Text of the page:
We are now testing directly the new hypothesis, assessing several of its predictions. We aim at providing the first quantitative analysis of miRNA action in vivo and an improvement in miRNA target identification (taking into account the extent of predicted repression and the robustness of affected biological pathways).
More generally, we are proposing a new vision of gene regulation: a regulatory target is not simply a gene that is affected by a regulatory pathway; it is a gene that is affected enough by the pathway - the extent of a measured regulation needs to be confronted to the robustness of biological systems to fluctuations.
 

English keywords
microRNA, systems biology, pseudo-targets
SFBI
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M3

Acronyme ou nom de la structure
Nom complet (en toutes lettres)
Modélisation Moléculaire Mésoscopique
Adresse

Laboratoire Jean Perrin
Université Paris 6 CNRS UMR 8237
4 place Jussieu T32-33 4e, Case Courrier 114

75252 PARIS Cedex 05, France
France

Téléphone
+33 (0)1 44 27 47 12
Fax
+33 (0)1 44 27 47 16
Description (English)
Mesoscopic modelling of biopolymersMembers: Jean CognetOlivier Ameline.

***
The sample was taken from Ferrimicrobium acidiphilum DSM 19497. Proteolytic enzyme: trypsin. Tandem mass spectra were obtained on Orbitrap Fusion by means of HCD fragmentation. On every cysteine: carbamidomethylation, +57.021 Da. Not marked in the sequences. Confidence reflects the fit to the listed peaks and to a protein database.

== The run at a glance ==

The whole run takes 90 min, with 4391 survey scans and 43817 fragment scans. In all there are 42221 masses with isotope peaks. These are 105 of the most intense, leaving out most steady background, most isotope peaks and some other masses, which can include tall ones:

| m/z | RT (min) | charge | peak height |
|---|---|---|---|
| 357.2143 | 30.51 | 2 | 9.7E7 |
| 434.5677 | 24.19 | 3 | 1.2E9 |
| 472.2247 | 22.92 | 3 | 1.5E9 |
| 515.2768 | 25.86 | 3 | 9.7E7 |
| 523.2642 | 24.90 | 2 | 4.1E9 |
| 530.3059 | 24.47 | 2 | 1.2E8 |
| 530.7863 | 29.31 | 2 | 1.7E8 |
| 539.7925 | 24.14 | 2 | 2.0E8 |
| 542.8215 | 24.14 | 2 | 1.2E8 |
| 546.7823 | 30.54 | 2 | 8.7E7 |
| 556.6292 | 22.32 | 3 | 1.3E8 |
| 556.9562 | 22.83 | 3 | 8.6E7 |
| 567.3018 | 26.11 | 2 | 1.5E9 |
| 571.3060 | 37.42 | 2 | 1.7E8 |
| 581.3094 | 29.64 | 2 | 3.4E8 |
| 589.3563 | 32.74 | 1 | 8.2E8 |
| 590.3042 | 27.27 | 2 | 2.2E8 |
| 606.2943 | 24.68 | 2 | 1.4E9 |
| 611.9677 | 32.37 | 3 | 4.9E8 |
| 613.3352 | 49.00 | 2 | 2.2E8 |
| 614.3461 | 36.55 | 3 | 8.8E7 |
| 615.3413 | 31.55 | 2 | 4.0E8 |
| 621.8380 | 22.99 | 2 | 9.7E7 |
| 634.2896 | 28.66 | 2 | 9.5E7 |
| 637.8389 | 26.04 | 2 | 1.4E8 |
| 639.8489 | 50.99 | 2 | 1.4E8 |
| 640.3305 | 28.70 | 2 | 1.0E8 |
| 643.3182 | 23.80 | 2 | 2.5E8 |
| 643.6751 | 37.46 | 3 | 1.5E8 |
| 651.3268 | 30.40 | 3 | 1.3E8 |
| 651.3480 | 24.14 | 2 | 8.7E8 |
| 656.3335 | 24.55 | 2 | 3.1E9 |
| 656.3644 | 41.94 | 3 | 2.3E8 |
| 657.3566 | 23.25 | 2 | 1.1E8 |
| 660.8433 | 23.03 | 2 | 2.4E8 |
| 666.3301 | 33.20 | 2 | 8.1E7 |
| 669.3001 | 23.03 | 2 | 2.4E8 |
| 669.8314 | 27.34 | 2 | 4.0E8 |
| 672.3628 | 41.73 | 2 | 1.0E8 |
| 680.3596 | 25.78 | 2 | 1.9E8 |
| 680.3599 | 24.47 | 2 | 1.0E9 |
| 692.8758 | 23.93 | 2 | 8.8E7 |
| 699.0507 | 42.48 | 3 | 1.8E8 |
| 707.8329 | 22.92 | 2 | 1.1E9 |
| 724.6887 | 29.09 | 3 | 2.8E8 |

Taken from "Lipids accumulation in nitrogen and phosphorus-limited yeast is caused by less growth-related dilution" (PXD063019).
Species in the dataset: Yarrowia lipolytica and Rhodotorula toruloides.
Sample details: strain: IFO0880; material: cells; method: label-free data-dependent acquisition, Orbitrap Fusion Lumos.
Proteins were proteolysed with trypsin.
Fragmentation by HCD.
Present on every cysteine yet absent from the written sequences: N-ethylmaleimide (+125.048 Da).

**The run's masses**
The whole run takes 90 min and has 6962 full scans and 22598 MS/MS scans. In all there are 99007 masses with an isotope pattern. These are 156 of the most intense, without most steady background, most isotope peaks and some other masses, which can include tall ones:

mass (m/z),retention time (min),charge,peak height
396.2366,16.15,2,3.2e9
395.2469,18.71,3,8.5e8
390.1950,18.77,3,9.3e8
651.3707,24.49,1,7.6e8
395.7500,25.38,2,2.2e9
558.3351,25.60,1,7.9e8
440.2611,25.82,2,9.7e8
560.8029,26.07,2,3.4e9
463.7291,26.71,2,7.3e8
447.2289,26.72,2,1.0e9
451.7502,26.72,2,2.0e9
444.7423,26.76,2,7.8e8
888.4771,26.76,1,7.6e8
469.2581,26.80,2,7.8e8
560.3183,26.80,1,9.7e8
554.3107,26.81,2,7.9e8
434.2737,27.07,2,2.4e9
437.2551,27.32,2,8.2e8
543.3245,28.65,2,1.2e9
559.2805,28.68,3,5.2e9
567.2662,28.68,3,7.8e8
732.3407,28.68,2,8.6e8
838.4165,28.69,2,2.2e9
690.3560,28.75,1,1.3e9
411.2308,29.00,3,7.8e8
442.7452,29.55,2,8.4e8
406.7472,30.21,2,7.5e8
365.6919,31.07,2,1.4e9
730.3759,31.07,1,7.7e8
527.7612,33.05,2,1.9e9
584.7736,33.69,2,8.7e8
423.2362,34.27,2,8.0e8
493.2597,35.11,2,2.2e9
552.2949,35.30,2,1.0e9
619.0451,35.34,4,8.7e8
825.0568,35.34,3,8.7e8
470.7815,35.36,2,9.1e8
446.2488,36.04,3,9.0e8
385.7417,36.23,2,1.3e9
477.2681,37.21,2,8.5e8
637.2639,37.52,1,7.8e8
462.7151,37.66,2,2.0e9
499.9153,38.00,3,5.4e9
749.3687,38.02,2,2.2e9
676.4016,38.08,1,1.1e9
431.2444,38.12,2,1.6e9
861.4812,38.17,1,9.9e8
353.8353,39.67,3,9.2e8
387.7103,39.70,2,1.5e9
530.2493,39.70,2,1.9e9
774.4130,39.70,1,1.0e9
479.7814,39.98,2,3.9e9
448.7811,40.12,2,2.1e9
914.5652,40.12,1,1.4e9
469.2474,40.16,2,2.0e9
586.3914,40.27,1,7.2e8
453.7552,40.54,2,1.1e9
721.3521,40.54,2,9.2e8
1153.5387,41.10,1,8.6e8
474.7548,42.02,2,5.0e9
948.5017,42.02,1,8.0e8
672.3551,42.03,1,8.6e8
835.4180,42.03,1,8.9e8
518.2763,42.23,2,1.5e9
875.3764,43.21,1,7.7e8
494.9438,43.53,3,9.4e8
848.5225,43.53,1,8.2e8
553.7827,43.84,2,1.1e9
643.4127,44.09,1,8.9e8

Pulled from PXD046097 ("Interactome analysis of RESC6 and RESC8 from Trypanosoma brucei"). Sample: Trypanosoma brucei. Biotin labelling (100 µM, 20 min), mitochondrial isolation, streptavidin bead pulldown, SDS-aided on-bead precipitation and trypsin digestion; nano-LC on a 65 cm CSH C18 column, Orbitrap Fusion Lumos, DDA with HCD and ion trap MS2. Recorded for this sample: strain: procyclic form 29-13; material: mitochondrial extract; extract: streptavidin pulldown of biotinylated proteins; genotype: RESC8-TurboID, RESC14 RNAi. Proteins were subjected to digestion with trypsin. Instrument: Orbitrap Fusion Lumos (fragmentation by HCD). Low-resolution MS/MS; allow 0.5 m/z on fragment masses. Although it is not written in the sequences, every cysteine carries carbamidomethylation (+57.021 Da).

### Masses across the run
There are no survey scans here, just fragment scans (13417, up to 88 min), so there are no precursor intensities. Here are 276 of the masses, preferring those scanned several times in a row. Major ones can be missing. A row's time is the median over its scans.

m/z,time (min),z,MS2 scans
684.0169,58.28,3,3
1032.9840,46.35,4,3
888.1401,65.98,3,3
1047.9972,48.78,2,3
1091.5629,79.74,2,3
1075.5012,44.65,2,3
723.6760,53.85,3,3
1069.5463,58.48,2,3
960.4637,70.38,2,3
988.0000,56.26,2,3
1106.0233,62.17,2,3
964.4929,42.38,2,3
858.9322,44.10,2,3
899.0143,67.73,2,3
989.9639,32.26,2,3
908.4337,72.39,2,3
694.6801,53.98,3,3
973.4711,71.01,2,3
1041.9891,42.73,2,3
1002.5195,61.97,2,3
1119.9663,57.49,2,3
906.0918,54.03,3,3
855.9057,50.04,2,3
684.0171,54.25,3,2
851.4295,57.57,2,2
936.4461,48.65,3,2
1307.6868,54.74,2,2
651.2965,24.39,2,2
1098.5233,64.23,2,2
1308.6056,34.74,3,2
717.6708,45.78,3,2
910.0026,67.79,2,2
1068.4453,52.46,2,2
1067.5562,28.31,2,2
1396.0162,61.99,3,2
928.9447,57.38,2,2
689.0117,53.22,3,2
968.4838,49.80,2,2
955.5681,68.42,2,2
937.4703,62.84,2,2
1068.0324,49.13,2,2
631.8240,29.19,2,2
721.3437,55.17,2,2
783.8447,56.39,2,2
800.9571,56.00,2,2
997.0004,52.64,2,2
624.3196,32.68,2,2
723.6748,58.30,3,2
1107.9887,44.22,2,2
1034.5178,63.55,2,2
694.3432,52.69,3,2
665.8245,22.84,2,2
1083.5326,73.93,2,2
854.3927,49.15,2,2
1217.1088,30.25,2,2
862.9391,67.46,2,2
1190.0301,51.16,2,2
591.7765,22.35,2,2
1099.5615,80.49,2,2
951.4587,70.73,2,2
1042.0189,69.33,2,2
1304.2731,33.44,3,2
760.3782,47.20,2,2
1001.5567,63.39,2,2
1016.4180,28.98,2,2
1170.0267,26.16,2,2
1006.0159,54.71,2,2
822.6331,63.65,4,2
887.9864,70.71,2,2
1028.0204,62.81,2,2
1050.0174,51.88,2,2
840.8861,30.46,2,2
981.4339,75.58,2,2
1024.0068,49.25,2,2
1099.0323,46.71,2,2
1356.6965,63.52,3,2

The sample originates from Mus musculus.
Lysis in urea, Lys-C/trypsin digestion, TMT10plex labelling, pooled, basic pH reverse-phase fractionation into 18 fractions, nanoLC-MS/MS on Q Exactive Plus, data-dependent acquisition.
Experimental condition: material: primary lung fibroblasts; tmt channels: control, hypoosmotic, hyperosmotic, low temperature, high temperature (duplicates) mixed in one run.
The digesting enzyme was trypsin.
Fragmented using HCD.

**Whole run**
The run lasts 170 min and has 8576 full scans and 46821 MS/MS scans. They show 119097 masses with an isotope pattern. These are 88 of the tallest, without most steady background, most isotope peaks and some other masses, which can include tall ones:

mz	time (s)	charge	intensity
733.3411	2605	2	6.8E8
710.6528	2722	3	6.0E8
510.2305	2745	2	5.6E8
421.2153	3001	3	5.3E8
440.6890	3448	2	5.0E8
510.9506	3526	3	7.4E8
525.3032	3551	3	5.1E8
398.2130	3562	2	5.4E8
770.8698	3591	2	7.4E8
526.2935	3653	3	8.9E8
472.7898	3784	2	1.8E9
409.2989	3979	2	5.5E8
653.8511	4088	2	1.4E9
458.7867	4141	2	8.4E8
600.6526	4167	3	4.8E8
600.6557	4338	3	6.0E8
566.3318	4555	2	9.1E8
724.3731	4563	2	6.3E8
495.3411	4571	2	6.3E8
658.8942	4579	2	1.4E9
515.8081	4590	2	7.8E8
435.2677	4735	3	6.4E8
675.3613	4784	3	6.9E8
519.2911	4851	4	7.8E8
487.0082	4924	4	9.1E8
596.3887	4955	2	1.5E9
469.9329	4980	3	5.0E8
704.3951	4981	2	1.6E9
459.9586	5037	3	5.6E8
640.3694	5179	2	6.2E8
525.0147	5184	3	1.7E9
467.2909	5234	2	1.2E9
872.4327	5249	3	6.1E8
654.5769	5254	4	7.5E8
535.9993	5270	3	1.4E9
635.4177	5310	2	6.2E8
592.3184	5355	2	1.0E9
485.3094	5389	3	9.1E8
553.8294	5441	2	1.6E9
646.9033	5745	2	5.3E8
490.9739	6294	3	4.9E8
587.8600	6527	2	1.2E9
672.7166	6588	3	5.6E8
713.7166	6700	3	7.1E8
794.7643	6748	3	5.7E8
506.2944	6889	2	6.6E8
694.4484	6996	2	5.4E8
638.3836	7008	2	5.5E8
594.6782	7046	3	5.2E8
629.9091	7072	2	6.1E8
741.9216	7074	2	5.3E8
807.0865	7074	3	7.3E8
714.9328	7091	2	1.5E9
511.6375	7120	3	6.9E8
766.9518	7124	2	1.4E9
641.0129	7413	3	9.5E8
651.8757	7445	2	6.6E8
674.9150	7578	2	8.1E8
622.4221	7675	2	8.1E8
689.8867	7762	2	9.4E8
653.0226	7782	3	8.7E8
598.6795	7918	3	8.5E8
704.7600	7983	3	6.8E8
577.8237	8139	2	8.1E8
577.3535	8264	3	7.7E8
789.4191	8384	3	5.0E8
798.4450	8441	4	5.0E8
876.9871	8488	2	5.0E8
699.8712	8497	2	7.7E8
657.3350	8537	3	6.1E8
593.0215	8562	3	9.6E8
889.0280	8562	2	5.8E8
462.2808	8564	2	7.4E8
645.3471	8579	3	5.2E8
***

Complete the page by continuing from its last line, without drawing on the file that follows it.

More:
Our objective is to develop a tool of modelling and simulation of nucleic acids (NA). The proposed approach consists in describing the conformation as a flexible beam, represented by a ribbon, by means of the theory of non-linear elasticity of beams.

The determination of the conformation of NA (DNA or RNA) is a challenge as great as that put by the conformation of proteins. Indeed, the current knowledge of the detailed conformations of NA is very low (5-10 % of the Protein Data Bank, PDB, the bank of all the known conformations of biological macromolecules). Nevertheless since 2000, we admit that the conformation of NA could be as rich and varied as that of the proteins, and that the part of the genome transcribed in ARN is of an order of magnitude greater than that of the proteins. Therefore, the conformational wealth of NA and the low level of current knowledge make difficult the bioinformatic approach, which consists in deducing a conformation from those already known. That is why the physical modelling of biomolecules is very important for NA and one of the major objectives of research in molecular modelling is the treatment of the various scales, atomic and mesoscopic (residues, several nucléotides) in a coherent and physical way.